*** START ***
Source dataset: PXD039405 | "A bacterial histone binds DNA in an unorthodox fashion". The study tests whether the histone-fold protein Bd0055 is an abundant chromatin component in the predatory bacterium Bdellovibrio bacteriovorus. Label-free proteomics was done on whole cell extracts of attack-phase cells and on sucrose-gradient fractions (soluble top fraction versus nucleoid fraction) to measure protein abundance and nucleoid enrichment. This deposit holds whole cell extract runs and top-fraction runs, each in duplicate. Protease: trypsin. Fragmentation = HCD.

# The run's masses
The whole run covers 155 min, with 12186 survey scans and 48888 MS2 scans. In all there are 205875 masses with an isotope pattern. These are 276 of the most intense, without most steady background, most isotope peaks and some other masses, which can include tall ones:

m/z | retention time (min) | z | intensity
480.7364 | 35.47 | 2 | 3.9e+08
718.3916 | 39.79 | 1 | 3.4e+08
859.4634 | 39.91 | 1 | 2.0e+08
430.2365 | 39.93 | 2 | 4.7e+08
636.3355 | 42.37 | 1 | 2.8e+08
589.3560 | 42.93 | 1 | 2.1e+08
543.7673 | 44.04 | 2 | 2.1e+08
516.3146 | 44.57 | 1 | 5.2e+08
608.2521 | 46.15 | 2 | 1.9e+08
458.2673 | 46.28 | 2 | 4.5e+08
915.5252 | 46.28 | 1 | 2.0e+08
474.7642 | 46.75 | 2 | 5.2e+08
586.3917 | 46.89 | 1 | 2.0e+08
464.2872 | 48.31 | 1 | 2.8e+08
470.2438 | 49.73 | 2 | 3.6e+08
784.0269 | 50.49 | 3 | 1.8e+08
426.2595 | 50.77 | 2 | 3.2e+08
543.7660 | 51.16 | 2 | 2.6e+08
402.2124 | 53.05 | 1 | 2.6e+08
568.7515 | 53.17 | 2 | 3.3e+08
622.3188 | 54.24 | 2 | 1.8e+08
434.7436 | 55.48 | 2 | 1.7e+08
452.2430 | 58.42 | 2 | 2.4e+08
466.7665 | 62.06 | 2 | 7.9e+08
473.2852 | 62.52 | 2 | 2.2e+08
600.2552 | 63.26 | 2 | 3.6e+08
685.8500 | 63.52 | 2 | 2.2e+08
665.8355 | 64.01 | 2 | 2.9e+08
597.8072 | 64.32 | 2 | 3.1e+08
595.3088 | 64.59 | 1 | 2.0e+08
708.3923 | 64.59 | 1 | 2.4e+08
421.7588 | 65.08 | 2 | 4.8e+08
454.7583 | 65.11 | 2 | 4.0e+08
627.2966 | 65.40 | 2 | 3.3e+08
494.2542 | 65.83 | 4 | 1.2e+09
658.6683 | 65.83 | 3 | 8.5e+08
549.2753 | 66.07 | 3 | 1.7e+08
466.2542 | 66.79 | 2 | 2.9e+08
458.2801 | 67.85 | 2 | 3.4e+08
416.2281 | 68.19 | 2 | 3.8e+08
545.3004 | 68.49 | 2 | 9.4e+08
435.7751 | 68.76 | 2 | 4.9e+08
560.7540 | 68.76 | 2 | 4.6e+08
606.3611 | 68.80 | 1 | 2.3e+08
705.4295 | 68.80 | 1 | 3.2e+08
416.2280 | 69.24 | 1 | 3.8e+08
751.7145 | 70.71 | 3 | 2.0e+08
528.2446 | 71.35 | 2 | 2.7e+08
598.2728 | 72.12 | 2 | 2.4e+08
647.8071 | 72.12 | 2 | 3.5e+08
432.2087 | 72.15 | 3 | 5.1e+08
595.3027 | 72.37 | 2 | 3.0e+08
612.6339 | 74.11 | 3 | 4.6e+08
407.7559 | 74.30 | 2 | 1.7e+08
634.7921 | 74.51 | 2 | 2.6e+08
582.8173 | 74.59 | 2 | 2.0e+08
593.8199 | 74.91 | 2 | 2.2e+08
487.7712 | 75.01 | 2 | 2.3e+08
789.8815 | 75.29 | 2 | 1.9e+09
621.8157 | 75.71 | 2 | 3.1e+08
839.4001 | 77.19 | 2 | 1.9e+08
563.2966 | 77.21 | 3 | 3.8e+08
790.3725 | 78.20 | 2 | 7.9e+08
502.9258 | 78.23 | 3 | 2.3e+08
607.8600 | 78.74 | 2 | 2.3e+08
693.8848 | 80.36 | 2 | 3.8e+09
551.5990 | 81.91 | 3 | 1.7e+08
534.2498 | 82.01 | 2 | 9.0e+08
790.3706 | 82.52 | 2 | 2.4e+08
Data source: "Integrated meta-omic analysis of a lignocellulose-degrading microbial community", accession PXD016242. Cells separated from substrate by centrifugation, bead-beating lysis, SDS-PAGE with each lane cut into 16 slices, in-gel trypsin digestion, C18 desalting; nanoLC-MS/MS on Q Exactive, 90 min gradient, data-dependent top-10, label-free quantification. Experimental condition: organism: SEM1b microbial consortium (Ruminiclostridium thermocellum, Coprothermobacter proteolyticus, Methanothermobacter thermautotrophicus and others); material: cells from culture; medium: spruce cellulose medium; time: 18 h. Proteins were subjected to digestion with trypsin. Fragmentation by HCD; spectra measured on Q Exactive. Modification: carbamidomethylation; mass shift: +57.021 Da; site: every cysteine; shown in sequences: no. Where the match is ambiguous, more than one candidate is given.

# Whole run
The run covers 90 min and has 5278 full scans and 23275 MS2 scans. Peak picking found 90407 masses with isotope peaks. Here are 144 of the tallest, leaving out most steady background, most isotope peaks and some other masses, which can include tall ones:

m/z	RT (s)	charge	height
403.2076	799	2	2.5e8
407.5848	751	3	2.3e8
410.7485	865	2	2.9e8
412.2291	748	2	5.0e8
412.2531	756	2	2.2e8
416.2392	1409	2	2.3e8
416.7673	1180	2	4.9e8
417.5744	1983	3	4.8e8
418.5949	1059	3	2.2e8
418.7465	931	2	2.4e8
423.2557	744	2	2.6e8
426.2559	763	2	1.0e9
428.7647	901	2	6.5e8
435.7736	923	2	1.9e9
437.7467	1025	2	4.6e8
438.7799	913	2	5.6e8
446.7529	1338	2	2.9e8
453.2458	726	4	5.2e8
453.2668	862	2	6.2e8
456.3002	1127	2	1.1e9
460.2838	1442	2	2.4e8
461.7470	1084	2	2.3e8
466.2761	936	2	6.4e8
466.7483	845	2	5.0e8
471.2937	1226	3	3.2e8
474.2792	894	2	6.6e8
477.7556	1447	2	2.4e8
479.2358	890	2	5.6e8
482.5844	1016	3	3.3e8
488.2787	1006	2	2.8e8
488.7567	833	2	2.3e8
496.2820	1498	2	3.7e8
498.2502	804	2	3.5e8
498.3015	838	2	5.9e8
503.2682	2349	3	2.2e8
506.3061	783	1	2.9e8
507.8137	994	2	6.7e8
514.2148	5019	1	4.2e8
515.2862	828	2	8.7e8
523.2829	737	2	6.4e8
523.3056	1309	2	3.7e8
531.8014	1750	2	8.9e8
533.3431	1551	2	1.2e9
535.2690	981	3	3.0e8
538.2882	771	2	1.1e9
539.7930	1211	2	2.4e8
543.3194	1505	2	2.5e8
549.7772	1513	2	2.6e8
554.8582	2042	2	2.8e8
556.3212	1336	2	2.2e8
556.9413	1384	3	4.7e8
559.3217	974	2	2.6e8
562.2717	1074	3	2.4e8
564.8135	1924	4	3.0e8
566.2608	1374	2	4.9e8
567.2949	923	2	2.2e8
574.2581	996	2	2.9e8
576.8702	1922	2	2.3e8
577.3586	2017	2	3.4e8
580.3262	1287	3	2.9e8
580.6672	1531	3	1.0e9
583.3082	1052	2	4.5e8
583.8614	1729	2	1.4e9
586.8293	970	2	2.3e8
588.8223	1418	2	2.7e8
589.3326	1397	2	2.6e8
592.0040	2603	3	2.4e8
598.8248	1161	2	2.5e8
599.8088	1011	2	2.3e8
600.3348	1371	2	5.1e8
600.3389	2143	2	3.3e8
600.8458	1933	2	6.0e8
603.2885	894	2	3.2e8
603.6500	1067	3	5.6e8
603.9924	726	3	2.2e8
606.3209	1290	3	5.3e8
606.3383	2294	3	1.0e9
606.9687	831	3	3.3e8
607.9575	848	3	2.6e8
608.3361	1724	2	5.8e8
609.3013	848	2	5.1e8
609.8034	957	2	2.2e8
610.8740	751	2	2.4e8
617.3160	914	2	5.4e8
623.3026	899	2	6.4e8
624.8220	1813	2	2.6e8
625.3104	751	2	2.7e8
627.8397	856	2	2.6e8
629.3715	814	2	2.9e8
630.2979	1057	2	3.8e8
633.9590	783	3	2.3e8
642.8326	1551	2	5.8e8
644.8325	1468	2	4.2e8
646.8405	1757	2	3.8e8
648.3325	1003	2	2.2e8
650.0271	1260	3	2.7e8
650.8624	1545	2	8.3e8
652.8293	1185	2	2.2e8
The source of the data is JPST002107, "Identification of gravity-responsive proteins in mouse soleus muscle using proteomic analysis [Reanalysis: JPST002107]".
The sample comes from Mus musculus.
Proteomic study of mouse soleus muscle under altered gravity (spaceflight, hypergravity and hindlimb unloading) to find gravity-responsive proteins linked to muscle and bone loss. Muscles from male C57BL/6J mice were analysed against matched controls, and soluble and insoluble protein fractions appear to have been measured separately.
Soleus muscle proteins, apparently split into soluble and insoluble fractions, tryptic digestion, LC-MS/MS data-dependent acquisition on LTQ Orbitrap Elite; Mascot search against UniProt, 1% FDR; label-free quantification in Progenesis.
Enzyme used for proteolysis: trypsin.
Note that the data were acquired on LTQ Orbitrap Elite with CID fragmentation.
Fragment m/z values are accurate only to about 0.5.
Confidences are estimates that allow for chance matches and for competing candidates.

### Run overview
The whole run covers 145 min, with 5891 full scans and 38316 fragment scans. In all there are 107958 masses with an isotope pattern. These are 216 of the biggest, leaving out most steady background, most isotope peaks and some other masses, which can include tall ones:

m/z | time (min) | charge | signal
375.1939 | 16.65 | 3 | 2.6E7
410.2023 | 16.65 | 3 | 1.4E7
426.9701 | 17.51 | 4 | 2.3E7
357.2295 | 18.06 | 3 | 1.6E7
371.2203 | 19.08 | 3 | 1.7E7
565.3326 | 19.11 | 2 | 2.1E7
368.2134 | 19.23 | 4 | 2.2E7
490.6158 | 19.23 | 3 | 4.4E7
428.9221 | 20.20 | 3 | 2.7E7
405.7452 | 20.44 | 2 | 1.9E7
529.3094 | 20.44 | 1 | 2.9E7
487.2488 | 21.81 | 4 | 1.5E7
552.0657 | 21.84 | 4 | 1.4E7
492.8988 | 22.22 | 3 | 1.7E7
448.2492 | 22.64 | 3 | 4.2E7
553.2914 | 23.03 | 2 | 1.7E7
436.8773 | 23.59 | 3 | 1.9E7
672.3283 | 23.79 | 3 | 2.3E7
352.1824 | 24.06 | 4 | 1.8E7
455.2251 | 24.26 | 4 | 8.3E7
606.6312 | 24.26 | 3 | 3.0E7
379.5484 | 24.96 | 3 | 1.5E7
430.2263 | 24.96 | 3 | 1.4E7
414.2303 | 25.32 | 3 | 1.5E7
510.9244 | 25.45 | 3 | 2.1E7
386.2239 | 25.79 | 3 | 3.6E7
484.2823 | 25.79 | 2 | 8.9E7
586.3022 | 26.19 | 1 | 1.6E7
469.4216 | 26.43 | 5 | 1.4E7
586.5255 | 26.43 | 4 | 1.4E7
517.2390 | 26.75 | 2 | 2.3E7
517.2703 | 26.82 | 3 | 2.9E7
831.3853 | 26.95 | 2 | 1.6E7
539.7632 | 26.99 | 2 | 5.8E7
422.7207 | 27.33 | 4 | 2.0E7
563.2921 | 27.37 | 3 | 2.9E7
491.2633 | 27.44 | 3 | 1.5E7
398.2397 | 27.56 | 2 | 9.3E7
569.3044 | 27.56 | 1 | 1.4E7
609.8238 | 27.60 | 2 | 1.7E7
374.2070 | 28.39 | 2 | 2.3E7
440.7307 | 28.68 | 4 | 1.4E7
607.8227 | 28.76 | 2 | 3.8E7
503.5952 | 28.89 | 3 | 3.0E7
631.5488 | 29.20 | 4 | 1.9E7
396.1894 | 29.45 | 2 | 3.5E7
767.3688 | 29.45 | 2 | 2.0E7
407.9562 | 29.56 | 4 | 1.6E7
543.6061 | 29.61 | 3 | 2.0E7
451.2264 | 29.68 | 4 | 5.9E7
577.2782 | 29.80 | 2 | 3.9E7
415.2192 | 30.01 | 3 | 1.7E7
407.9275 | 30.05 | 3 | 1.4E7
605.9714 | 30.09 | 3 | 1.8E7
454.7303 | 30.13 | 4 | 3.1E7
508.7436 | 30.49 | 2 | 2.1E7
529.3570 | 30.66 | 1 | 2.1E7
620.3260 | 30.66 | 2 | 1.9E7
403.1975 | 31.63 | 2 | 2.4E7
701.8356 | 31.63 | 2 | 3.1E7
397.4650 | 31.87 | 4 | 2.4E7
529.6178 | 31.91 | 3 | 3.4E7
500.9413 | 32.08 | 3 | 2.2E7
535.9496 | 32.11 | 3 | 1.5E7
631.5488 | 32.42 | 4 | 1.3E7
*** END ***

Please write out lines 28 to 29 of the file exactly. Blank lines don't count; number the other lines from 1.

466.7665 | 62.06 | 2 | 7.9e+08
473.2852 | 62.52 | 2 | 2.2e+08